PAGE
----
The great dramatist Shakespare has written in his play ‘As you like it’ – in the forest of Arden the duke was whiling away his time as in golden times. Here, what is the meaning of the word ‘golden time’? Golden time means there was a time when men had not to work for his livelihood. From the nature freely he was getting food. So, there was no necessity for doing any work for his living. But today’s scenario is different – now people have to work from morn to dusk to make a living and maintain his family. So, people have different professions like agriculture, business, doctor, engineer, govt. service, private service etc. In the govt. services men is allowed to do his work to a certain age limit.
At present this age limit is sixty years. After sixty years, one has to retire from govt. service. Thereafter, he has to live a different life with a lower income i.e. pension and his new business and profession, if any. But retirement is a transition phase in his/her life with much emotional impact. Also, socially and economically he will be at a disadvantage because his social prestige might have gone down due to his retirement from service. But superannuation is inevitable. One has to live with it.
In this context I remember Charles Lamb – the famous English essayist of nineteenth century England. He was a clerk in the office of the India house of London. But he was a famous writer for his personal essays. His essay collection was called essays of Elia. One of the essays in this book is – The Superannuated Man. In this essay he has narrated his own retired life. He served in the India house for thirty-three years and then retired. But even after retirement sometimes he was visiting his old office and meeting his old colleagues and he had an emotional relation with the tables and chairs on his he was working.
He has said in this essay that retirement is a transition phase of life from the kingdom of time to a kingdom of eternity. That means while in service one is time-bound. But after retirement, he has enough time in his hand. So, it becomes difficult for anyone to do with this enough time. In this context, another English writer Mathew Arnold, the poet, and critic come to mind. He said culture is very much essential for a good personal life. He said – culture is sweetness and light which enhances the quality of life for an individual. So, after retirement, one should pursue the culture. Culture is what makes a man.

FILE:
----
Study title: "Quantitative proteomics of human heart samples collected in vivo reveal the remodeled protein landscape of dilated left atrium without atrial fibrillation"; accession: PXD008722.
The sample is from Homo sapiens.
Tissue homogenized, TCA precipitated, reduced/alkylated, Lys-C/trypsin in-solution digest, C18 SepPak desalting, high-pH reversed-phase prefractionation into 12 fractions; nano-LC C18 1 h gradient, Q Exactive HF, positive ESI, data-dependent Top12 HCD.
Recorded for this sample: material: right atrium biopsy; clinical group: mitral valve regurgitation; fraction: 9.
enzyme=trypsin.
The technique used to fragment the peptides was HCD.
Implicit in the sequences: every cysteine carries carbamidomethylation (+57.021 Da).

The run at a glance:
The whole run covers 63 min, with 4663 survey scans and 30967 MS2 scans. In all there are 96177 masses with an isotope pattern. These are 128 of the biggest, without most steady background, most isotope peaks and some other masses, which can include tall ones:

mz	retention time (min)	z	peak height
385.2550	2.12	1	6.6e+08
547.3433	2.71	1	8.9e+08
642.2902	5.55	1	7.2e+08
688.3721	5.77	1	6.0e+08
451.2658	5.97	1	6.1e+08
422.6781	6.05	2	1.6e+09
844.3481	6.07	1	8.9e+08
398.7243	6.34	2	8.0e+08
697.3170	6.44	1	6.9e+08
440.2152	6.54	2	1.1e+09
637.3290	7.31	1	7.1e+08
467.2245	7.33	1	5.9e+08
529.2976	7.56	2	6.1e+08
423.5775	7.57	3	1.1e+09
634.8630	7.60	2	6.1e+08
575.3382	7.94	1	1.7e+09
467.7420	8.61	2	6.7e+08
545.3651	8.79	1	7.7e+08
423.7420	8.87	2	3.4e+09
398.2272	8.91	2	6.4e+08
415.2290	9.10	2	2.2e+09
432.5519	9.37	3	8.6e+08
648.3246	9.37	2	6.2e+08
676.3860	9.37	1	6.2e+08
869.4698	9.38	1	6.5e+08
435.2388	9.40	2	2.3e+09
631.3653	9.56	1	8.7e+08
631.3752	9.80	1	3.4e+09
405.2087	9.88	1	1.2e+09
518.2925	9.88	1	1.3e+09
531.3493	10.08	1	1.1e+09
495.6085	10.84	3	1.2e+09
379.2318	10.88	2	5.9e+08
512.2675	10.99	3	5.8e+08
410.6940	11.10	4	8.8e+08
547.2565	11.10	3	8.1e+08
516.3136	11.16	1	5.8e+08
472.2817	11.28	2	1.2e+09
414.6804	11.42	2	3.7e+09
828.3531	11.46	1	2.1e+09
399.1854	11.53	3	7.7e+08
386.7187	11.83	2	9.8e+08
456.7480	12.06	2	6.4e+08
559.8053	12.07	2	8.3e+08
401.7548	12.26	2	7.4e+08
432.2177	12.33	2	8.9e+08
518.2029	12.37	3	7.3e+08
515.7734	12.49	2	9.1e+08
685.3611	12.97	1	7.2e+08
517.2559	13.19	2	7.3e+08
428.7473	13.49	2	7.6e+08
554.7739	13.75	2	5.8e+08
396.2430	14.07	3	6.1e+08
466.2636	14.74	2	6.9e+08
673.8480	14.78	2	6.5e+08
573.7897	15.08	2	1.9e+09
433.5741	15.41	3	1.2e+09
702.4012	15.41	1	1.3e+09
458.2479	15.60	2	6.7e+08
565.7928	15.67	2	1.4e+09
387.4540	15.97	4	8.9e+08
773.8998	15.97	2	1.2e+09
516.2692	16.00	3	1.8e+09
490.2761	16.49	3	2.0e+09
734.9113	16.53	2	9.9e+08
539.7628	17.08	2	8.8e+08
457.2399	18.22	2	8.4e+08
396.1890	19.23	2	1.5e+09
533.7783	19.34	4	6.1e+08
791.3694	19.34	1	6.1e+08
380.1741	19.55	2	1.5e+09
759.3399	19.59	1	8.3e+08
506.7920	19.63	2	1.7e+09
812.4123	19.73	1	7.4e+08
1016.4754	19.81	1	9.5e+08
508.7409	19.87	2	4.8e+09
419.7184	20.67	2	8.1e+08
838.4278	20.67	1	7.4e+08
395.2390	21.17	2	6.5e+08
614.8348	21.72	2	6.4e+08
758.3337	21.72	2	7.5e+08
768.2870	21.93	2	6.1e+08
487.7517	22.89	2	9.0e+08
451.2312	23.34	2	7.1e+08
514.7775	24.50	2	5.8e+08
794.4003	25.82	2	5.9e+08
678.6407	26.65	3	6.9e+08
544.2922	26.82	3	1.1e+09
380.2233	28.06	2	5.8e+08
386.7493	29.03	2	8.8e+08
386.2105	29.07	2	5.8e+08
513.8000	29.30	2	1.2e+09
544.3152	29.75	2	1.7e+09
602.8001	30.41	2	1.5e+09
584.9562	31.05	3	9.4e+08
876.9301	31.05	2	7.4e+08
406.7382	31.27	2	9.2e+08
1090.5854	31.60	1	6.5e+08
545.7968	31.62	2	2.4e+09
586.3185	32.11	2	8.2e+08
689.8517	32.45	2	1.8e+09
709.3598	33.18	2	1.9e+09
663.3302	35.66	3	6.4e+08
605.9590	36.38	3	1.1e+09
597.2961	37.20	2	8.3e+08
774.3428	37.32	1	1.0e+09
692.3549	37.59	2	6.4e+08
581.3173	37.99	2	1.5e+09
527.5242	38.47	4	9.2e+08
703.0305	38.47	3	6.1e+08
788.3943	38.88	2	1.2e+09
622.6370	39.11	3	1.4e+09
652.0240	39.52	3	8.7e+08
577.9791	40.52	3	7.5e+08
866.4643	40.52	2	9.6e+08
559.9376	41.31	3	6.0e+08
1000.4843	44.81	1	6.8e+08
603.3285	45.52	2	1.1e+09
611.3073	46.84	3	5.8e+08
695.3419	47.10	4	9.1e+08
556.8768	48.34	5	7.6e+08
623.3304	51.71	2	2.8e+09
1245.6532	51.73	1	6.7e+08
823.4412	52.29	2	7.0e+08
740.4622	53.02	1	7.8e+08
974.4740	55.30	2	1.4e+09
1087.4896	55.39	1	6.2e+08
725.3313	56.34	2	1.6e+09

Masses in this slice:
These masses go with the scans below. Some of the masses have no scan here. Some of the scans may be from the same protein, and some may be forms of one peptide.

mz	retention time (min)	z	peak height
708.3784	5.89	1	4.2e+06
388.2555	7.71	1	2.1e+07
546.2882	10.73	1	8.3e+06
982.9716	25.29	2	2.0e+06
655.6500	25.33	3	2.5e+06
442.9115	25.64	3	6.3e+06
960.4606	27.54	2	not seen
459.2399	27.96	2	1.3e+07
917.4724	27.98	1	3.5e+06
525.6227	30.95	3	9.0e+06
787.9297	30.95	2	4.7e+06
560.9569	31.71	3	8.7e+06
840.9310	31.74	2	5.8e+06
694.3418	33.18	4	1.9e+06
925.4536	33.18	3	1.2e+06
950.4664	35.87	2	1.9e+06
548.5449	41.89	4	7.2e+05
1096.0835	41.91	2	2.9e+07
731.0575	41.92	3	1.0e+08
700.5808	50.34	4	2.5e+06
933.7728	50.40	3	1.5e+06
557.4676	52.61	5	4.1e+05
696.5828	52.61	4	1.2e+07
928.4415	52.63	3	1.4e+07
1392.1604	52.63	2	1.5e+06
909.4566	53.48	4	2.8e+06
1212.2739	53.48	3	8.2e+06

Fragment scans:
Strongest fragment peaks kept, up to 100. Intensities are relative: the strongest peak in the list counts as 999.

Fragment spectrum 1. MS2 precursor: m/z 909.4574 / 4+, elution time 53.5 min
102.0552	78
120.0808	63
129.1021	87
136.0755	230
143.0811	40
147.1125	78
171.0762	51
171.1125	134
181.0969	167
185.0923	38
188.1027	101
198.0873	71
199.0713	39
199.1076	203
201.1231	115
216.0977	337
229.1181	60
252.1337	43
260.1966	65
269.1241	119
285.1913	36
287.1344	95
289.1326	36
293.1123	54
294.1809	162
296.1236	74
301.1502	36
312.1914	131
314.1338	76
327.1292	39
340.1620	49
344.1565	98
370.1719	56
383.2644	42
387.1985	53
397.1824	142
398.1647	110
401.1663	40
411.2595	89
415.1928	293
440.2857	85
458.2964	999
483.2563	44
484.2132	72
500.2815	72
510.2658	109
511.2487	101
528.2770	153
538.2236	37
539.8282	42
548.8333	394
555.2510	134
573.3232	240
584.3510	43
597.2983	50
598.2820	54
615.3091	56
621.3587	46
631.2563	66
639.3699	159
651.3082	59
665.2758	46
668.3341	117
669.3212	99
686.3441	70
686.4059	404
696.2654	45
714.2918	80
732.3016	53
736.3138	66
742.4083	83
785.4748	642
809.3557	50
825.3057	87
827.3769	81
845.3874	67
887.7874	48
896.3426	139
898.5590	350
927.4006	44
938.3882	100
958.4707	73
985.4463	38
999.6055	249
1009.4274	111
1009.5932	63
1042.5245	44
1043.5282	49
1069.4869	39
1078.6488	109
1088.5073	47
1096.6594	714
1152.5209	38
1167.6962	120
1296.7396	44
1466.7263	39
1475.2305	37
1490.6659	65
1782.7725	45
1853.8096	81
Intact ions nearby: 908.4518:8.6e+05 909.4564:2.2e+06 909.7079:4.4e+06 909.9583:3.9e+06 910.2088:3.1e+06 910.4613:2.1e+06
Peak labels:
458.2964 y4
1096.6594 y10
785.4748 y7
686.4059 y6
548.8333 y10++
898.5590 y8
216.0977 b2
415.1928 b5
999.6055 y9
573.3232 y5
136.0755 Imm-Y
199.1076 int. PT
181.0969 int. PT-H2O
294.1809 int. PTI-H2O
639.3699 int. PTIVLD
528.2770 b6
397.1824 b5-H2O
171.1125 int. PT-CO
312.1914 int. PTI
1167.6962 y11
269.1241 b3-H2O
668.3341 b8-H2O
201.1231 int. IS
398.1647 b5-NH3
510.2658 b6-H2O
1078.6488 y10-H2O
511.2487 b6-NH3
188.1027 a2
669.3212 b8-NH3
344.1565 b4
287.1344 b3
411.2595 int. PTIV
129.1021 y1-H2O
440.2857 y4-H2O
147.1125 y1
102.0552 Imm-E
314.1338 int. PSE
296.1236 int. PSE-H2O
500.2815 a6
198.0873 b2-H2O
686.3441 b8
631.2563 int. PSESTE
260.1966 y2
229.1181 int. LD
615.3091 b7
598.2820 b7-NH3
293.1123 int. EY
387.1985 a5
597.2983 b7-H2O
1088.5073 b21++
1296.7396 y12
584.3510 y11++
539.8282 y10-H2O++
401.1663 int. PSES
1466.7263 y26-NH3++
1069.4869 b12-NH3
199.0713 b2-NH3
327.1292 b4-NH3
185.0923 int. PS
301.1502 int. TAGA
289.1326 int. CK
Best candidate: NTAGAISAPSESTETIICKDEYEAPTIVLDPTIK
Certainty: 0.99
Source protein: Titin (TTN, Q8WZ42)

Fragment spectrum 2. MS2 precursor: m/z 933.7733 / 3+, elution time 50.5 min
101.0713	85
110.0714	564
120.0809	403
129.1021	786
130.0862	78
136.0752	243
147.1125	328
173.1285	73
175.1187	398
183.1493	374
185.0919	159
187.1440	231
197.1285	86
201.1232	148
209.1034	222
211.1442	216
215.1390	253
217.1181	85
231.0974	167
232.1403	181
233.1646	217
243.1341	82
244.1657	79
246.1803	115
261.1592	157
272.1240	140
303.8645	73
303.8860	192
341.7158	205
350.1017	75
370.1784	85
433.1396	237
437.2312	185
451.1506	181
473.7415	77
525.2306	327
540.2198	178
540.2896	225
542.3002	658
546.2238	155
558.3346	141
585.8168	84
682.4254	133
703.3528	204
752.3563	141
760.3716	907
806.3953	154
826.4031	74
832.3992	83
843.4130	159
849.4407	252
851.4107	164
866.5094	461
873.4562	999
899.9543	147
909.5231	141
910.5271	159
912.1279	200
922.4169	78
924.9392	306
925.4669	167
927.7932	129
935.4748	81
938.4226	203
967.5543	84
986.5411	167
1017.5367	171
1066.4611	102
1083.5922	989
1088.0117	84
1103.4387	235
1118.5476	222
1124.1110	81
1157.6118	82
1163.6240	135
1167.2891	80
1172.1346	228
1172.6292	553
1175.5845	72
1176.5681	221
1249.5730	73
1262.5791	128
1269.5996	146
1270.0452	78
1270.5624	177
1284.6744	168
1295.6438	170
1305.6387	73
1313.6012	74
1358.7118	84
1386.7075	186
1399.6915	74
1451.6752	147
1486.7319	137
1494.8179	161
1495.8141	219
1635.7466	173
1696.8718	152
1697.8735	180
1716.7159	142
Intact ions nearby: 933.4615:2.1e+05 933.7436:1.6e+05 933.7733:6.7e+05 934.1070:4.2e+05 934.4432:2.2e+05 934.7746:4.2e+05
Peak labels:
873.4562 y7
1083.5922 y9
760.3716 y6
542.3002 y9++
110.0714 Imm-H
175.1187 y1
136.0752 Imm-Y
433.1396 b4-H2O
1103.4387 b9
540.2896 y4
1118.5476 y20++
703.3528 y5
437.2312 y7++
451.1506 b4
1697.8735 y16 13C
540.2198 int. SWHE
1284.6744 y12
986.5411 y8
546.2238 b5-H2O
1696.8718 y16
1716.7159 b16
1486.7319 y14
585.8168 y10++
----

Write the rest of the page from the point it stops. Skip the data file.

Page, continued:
So, in order to get out of the depression of mind, one should read and write. That will keep the person in good stead. Man is after all an emotional being. If one is psychologically perfect and balanced then he will not think of the negative side of the mind. This state of mind has been expressed in the Bhagavad Gita and that is called ‘Sthita Prajna’ – the balanced mind in both pain and pleasure of life. There are many ups and downs in life. Life is a chequered history. So, we have to maintain the balance of mind in both mirth and mire. Then only we can face the hard realities of life.
Now a days what is seen that many govt. servants after retirement, are going to oblivion. This indicates the lack of culture in the common mass. Also, this has deteriorating effect on the longevity of life. This has become a major psychological problem for the society.We should learn that we have to accept life as it comes to us. We should not grumble and should not be displeased at any cost.
Human life is a unique life. it is an imperfect world. Nobody is infallible. Everybody is fallible. Everybody has got limitations. In spite of that we have to take a going concern. The show must go on. So, we should develop extracurricular activities alongside our service life. in British times, some civil servants were research minded. Side by side with their service life, they were pursuing their research. James Princep, who deciphered the Ashokan inscriptions, was a civil servant. J. D. Beglar, an archaeologist who did research of Samaleswari temple in Sambalpur and Nrusinghnath temple in Paikmal, in the district of Sambalpur, was also a civil servant. Charles Wilkins, who translated Bhagabad Gita, was also a civil servant. Some civil servants were anthropologists and ornithologists. They were known as Scholar – Administrators. They were men of wide learning, outstanding personality and obvious integrity.
We need to imitate them for their balance of mind. Then only retirement will not make any difference. Life will go on. The moral standard will also go on. The superannuated man will lead a happy life. and we get a happy society as well.
So, let us hope and do accordingly without getting depression. Rightly it is said—
is the substance of things hoped for;
And evidence of
things not seen.”
(The views expressed are the writer’s own.)
Radhakanta Seth is an Income tax officer in Sambalpur. He is a freelance writer and his articles have been published in some Oriya dailies like Sambad, Samaj, Dharitri, and English dailies like The Telegraph and in a sociological journal ‘Folklore’ published from Kolkata.
He can be reached at [email protected]